Flow Chart of Worsted Yarn Process

Worsted Yarn 

There are two types of wool yarn. They are woolen yarn and worsted yarn. For manufacturing of worsted yarn, combing is done. Worsted yarns are wonderful for knitters and crocheters of all skill levels. Worsted yarn is ideal for garments. It is wildly popular and ever versatile. Flow Chart of Worsted Yarn Process is as follows:

Flow Chart of Worsted Yarn Process
Worsted wool yarn with plies.

Process Flow Chart of Worsted Yarn

100% Virgin

Sorting

Blending

Opening

Scouring

Drying

Carding

Preparatory Gilling

Combing

Finisher Gilling

Drawing

Roving

Spinning

Winding and Clearing

Refolding and Rewinding (If required)

Worsted Yarn Manufacturing Process:

  1. Sheep Shearing: Sheep shearing is the process by which the woolen fleece of a sheep is cut off. Cut-off wool is called fleece. It is also called “grease wool” because of all the oil and lanolin in the wool.
  2. Sorting: Sheared wool is sorted according to different colors, quality, texture, type and they are sorted into different grades according to these parameters.
  3. Scouring: Wool taken directly from the sheep is called “raw” or “grease wool”. It contains sand, dirt, grease and dried sweat (called suint). The weight of contaminants accounts for about 30 to 70 percent of the fleece’s total weight. To remove these contaminants, the wool is scoured in a series of alkaline baths containing water, soap and soda ash or a similar alkali. Rollers in the scouring machines squeeze excess water from the fleece, but fleece is not allowed to dry completely.
  4. Worsted Carding: Carding is the only process that can untangle and individualize the fibers. After scouring and drying, the vegetable matters still remain in the wool. The bulk of these foreign matters are removed in carding. Carding also achieves intimate mixing of wool fibers, which is only possible with individualized fibers.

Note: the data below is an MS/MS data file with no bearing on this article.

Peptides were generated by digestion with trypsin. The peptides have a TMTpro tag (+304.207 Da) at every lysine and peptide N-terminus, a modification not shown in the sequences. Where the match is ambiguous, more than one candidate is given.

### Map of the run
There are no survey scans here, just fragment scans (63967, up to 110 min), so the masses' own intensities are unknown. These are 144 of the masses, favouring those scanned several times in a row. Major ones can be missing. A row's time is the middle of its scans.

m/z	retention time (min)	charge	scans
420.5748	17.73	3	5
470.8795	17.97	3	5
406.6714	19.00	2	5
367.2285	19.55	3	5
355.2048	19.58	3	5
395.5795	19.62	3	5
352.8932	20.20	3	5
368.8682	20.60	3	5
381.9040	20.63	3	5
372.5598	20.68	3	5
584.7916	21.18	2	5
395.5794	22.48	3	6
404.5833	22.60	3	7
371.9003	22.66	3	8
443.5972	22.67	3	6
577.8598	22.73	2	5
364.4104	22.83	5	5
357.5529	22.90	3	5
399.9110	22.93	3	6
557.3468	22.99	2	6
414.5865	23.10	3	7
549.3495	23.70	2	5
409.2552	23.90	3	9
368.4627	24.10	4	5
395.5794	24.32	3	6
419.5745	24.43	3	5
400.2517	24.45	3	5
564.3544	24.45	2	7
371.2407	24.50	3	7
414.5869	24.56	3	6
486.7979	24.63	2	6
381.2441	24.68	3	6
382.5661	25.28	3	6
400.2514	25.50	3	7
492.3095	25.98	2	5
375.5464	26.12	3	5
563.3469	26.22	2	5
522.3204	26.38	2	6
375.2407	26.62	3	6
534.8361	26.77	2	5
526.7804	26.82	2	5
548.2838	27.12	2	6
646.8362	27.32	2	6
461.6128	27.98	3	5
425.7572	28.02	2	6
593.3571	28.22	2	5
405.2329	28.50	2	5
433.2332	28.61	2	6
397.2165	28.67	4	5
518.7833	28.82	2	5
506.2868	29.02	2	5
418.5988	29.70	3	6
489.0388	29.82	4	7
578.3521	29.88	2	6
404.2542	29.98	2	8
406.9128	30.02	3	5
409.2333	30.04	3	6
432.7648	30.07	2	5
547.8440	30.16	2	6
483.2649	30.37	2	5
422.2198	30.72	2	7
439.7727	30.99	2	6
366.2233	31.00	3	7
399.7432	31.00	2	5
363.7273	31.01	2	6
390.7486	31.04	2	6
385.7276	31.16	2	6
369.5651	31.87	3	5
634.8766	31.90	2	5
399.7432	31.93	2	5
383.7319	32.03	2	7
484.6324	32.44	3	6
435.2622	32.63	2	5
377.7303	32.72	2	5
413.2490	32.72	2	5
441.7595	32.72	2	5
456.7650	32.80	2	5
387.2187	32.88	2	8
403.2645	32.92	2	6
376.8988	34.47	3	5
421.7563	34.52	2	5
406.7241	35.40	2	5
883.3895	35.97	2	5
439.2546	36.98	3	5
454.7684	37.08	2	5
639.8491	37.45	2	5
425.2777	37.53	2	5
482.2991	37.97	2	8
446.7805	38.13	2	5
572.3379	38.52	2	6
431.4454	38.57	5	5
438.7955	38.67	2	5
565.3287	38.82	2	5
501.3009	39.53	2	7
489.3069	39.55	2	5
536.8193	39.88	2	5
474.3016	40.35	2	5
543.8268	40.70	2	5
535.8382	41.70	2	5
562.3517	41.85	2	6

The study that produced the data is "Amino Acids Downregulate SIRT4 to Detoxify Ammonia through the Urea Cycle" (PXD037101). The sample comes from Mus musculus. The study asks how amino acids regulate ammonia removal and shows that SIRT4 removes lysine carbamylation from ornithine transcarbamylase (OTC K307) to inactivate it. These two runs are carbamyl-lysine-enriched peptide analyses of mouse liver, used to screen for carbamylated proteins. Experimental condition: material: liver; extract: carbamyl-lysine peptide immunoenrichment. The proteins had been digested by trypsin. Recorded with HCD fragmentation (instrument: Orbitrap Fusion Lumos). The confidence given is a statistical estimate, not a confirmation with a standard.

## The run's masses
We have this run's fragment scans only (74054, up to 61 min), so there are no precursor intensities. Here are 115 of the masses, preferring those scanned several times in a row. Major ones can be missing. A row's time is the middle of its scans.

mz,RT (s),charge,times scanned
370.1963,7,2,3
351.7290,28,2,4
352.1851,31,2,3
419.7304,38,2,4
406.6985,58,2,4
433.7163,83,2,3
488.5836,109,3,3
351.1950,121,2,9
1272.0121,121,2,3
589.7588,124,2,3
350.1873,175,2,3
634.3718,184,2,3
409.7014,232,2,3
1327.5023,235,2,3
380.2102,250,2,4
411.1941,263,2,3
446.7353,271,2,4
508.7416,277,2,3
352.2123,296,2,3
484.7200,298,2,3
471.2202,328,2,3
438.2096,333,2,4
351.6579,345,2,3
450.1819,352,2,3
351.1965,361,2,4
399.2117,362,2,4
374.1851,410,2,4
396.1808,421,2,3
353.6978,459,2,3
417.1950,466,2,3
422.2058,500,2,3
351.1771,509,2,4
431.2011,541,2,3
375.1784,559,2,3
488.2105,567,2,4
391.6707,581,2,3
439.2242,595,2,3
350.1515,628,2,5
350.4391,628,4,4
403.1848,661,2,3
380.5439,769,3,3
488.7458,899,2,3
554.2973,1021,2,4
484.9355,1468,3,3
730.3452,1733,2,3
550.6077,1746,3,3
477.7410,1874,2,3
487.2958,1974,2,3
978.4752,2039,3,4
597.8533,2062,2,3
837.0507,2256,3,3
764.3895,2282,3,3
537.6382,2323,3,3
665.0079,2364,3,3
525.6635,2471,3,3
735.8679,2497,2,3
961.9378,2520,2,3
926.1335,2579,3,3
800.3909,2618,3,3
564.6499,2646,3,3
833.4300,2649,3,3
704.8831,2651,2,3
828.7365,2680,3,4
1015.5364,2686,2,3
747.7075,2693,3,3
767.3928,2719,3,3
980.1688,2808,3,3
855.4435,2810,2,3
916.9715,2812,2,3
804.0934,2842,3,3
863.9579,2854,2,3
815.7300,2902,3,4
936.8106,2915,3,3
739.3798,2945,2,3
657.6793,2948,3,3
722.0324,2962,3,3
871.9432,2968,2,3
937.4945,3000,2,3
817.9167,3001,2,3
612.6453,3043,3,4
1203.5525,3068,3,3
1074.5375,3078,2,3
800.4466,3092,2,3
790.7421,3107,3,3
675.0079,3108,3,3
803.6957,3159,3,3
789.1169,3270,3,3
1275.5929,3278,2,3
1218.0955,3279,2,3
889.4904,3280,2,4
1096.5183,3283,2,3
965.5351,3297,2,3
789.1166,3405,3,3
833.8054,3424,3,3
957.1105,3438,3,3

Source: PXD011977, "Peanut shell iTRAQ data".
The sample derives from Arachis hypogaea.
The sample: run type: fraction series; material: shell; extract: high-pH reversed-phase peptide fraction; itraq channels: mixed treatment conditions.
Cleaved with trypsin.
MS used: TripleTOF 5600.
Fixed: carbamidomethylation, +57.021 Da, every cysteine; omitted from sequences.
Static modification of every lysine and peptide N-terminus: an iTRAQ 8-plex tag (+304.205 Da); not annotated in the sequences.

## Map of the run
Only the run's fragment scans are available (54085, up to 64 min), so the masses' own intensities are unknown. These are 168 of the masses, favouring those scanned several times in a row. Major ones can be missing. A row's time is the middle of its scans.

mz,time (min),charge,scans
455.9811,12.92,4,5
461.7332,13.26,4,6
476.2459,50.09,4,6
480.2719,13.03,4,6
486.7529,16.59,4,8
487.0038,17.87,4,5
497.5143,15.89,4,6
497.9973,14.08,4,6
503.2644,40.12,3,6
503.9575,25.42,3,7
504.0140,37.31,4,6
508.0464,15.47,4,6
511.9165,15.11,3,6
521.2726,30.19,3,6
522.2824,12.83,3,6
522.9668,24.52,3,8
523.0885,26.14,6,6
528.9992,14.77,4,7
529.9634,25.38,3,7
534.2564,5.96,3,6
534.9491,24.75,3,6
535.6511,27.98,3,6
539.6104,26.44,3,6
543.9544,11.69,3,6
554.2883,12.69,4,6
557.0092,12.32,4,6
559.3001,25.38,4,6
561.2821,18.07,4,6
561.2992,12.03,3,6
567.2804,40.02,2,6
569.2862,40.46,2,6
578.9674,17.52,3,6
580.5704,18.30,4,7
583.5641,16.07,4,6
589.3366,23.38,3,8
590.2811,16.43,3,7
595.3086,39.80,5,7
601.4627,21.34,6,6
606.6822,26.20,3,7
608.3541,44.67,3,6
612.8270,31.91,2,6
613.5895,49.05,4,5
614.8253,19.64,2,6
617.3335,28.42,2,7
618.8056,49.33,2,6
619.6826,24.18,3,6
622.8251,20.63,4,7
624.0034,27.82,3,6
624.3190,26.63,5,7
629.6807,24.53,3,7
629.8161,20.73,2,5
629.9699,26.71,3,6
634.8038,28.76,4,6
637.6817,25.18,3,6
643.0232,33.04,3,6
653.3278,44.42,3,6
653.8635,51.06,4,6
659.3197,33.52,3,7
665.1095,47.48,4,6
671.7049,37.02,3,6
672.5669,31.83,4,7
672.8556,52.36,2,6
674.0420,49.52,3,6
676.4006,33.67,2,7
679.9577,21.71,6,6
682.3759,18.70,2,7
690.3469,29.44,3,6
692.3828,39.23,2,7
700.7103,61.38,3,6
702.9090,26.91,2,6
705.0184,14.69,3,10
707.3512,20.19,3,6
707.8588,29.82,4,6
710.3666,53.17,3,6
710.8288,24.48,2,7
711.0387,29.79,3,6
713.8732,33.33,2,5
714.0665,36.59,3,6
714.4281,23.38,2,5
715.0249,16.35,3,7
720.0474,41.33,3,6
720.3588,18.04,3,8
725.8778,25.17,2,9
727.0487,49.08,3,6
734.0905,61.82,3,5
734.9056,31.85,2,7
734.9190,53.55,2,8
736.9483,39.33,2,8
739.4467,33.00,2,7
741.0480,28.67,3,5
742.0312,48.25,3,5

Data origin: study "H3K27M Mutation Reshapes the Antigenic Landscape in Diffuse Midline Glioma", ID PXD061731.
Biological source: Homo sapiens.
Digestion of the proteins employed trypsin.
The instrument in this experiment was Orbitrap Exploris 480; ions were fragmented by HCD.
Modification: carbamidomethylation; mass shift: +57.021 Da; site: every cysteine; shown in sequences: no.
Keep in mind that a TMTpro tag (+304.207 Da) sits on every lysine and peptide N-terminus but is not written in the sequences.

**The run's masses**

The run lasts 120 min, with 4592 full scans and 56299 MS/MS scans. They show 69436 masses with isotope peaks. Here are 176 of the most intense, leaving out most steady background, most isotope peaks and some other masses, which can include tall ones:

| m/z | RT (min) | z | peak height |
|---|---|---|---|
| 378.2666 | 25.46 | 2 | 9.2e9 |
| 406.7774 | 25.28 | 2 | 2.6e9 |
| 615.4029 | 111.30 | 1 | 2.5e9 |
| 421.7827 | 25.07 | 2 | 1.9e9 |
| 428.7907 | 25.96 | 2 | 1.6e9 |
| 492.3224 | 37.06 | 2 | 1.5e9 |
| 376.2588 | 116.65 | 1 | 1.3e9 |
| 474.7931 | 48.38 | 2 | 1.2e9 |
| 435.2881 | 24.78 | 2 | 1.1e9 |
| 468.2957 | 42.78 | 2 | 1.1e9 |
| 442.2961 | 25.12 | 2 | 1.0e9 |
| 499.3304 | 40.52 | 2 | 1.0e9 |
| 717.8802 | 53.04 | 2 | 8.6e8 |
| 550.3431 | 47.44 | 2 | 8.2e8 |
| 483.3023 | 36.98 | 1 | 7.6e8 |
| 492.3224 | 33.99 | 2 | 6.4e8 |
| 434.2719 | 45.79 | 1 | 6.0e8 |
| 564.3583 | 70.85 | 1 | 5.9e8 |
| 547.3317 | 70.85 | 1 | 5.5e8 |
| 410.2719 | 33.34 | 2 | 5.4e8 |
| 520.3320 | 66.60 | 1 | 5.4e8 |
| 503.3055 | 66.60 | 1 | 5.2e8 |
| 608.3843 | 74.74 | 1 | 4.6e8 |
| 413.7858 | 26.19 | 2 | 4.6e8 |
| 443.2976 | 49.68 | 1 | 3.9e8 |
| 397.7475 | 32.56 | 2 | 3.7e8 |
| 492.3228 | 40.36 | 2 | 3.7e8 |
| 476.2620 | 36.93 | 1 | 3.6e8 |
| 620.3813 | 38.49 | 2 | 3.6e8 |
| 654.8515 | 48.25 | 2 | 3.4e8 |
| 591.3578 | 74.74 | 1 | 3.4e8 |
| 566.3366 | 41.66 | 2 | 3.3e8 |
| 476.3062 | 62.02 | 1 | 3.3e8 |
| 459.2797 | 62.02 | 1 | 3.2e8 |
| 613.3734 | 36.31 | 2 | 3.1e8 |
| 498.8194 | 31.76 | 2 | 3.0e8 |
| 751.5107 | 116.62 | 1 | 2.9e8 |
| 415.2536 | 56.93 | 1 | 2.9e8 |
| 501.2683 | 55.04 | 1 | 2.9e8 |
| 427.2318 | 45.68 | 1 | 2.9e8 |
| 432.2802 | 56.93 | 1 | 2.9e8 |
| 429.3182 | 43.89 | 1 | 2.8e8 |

5. Preparative Gilling: The preparative gilling is mainly to align the fibers in a parallel direction, further blend the wool through doubling, and to add moisture and lubricants. This is done by using a coarser comb. The main objectives of the gilling machine are to further align the fibers in card sliver and to blend the slivers from different cards. A gilling machine is also known as a gill box, or simply a gill.
  6. Worsted Combing: Combing is a critical step in worsted processing. The combing process removes short fibers, neps, and impurities (collectively known as noils), further mixes and aligning fibers, and forms a continuous rope-like comb sliver.
  7. Finisher Gilling: Finisher gilling is mainly aimed to remove the mild entanglement introduced to the combed sliver.
  8. Drawing: Drawing is an advanced operation that doubles and redoubles slivers of wool fibers. The process draws, drafts, twists, and winds the stock, making the slivers more compact and thinning them into slobbers. Drawing is done only for the worsted process.
  9. Roving: Slivers obtained from the draw frame are subjected to a roving frame to produce rovings. In this process, slivers are drawn out by roving frame, and a slight twist is also inserted to form lengths suitable for spinning. Roving can be efficiently spun into yarn on a spinning frame.
  10. Spinning: Roving is then spun into yarn by giving more twist to yarn.
Author of this Article:
Rana Sohel 
 Executive Engineer 
 Sunman Textile Mills Ltd. Chittagong 
 Cell: +8801912-420118 
 Email: rsohel07tex@gmail.com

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